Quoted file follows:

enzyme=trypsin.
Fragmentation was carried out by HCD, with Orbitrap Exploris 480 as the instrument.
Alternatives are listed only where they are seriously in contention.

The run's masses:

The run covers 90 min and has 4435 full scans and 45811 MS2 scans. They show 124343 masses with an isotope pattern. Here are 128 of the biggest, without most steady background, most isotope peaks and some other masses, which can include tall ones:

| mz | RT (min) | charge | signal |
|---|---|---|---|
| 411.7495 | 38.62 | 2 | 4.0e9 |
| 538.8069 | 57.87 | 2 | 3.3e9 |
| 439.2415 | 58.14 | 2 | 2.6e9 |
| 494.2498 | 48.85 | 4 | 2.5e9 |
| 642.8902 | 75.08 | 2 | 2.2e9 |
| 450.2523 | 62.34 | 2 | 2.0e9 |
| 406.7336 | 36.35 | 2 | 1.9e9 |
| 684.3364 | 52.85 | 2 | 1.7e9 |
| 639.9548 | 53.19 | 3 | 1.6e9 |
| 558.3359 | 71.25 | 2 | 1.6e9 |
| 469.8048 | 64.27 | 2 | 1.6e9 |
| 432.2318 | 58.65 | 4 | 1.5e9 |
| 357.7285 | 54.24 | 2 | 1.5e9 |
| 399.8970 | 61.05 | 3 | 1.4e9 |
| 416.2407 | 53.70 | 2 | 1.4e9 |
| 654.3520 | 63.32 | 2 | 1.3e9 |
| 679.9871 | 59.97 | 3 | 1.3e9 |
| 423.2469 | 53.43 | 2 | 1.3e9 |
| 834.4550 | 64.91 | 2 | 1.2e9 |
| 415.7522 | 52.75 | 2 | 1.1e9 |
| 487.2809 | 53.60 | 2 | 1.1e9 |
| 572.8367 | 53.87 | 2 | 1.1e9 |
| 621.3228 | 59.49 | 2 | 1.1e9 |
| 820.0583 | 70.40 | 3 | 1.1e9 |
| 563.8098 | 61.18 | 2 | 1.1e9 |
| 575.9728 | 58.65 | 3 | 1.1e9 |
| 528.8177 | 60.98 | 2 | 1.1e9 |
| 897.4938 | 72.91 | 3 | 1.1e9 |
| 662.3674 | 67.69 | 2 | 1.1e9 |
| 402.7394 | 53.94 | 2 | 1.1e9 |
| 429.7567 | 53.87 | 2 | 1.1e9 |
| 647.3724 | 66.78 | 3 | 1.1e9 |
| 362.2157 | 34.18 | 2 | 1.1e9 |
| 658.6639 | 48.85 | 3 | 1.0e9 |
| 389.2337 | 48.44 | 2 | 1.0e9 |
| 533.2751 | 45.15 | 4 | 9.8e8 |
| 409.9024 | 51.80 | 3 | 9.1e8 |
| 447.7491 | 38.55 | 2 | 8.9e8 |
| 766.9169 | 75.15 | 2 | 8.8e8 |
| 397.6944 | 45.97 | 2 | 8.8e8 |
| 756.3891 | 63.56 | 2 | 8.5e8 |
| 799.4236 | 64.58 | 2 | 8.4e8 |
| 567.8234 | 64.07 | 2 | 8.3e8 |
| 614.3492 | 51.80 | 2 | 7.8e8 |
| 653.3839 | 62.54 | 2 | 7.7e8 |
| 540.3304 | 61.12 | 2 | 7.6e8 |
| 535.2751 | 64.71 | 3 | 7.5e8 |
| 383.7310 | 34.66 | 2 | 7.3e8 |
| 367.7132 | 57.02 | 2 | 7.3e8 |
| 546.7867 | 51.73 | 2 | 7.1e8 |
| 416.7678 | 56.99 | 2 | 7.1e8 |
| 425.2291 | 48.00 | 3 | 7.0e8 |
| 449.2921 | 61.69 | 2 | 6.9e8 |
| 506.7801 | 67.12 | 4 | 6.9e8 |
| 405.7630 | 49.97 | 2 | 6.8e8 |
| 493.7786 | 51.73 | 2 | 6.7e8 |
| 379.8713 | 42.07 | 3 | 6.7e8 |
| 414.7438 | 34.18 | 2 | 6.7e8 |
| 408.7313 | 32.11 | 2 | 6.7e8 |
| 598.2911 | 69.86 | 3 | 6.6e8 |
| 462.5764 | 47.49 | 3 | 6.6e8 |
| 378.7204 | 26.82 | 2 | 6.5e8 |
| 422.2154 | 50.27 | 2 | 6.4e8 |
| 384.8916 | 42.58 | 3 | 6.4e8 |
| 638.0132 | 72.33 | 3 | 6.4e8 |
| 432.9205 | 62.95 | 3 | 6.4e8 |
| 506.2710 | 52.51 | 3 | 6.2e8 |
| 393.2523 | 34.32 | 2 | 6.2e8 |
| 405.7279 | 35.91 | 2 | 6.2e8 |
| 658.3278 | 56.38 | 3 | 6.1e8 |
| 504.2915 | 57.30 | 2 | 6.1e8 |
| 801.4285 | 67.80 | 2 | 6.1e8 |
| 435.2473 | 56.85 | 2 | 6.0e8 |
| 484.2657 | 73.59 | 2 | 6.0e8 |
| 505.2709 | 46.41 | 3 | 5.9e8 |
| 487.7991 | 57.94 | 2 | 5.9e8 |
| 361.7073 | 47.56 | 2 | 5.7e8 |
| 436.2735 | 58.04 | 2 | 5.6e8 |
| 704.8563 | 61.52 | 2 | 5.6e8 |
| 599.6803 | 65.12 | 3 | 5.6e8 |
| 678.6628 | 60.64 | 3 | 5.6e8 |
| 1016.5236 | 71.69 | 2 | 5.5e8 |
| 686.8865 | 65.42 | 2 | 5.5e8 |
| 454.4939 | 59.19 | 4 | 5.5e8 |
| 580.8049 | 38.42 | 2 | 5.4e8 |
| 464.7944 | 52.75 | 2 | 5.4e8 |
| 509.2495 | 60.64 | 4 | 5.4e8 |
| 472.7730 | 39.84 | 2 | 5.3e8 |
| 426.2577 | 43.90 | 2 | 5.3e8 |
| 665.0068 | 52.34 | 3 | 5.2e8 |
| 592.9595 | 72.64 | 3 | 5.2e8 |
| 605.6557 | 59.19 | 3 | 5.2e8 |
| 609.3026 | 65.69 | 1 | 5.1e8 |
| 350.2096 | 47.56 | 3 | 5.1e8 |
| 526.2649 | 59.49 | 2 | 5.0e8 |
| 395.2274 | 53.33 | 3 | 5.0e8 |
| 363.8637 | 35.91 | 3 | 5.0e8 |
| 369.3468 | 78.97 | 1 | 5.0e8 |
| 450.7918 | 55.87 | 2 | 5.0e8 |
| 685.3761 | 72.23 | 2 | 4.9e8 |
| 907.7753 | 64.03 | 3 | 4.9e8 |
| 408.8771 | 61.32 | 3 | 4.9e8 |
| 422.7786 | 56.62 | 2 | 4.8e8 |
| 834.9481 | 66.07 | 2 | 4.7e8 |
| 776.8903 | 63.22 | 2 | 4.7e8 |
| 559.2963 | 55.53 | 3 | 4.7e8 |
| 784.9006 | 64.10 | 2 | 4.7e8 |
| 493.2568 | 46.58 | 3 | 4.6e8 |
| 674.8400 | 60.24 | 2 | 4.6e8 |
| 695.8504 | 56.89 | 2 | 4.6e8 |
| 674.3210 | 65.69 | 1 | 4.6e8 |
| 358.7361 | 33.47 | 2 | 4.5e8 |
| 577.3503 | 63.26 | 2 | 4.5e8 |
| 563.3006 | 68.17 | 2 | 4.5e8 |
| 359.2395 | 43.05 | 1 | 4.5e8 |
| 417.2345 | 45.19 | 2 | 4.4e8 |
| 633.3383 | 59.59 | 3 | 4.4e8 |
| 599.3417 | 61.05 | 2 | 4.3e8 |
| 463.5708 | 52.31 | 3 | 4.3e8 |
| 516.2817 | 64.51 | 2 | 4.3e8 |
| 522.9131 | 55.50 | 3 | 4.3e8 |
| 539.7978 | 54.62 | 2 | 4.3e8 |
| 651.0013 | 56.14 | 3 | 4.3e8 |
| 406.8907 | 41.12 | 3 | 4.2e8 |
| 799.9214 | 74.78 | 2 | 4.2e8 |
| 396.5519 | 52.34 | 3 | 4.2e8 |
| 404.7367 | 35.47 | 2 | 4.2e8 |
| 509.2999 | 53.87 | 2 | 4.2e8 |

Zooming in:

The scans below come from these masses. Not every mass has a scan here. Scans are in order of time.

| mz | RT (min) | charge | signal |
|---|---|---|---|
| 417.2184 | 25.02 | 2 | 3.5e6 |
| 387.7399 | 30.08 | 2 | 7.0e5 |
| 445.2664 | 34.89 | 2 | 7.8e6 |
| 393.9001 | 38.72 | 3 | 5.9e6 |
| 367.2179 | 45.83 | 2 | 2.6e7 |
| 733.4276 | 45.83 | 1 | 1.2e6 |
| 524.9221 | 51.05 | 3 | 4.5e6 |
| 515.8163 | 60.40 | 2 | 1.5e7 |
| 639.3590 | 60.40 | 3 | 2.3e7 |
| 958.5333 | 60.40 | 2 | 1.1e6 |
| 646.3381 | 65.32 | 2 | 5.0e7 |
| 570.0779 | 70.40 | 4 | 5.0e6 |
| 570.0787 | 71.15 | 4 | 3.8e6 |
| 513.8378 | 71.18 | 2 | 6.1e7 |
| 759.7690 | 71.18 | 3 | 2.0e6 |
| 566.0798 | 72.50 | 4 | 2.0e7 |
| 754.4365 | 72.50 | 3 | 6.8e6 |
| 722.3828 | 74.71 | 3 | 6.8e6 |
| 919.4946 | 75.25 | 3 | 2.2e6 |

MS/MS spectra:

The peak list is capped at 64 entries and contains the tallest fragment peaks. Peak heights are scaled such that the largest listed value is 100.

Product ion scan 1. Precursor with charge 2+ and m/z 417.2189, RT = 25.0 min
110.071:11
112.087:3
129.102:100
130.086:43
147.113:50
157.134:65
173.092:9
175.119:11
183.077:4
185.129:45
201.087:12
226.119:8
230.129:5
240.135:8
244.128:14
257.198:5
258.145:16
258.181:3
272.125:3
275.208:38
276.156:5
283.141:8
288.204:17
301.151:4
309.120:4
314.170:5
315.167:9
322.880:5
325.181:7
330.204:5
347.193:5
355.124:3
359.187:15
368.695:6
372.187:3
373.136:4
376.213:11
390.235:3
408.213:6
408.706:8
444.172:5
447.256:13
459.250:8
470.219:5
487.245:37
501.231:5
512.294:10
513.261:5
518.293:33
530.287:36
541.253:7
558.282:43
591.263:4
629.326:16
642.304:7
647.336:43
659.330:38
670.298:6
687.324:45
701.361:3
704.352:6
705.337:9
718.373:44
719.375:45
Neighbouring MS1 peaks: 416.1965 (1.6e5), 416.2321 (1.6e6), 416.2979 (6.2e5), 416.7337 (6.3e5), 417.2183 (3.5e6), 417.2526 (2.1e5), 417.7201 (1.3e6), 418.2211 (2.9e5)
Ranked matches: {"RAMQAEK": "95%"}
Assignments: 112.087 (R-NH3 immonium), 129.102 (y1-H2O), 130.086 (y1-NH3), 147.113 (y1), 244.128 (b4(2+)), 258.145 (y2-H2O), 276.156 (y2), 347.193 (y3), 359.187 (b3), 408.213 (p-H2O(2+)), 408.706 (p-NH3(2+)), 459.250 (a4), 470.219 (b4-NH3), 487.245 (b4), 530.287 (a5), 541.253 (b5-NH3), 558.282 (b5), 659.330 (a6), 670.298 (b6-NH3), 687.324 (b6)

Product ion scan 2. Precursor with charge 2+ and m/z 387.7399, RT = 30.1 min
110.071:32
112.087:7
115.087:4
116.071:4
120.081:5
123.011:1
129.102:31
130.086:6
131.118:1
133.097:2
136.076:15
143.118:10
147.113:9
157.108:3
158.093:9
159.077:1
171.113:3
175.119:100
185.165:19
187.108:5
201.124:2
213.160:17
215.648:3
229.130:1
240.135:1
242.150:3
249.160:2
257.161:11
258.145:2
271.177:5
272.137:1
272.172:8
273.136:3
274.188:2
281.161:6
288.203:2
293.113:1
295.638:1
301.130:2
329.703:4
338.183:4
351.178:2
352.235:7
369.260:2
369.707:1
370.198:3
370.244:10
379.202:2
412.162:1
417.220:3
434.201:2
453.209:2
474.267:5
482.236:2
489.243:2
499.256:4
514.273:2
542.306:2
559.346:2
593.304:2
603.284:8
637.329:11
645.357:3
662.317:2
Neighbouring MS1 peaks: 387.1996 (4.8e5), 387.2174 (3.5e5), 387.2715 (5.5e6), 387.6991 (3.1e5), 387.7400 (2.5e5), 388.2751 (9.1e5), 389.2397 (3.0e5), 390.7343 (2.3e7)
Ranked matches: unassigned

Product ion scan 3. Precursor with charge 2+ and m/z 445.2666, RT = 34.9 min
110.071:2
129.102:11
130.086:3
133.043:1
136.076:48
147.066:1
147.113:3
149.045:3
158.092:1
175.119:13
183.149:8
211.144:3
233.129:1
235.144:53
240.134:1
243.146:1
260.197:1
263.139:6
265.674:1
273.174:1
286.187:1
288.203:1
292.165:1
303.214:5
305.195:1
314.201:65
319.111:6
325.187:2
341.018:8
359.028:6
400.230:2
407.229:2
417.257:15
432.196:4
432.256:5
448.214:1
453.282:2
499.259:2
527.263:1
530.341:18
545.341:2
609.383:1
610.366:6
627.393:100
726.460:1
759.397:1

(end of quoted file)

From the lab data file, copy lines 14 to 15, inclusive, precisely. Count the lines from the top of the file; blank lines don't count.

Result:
| 406.7336 | 36.35 | 2 | 1.9e9 |
| 684.3364 | 52.85 | 2 | 1.7e9 |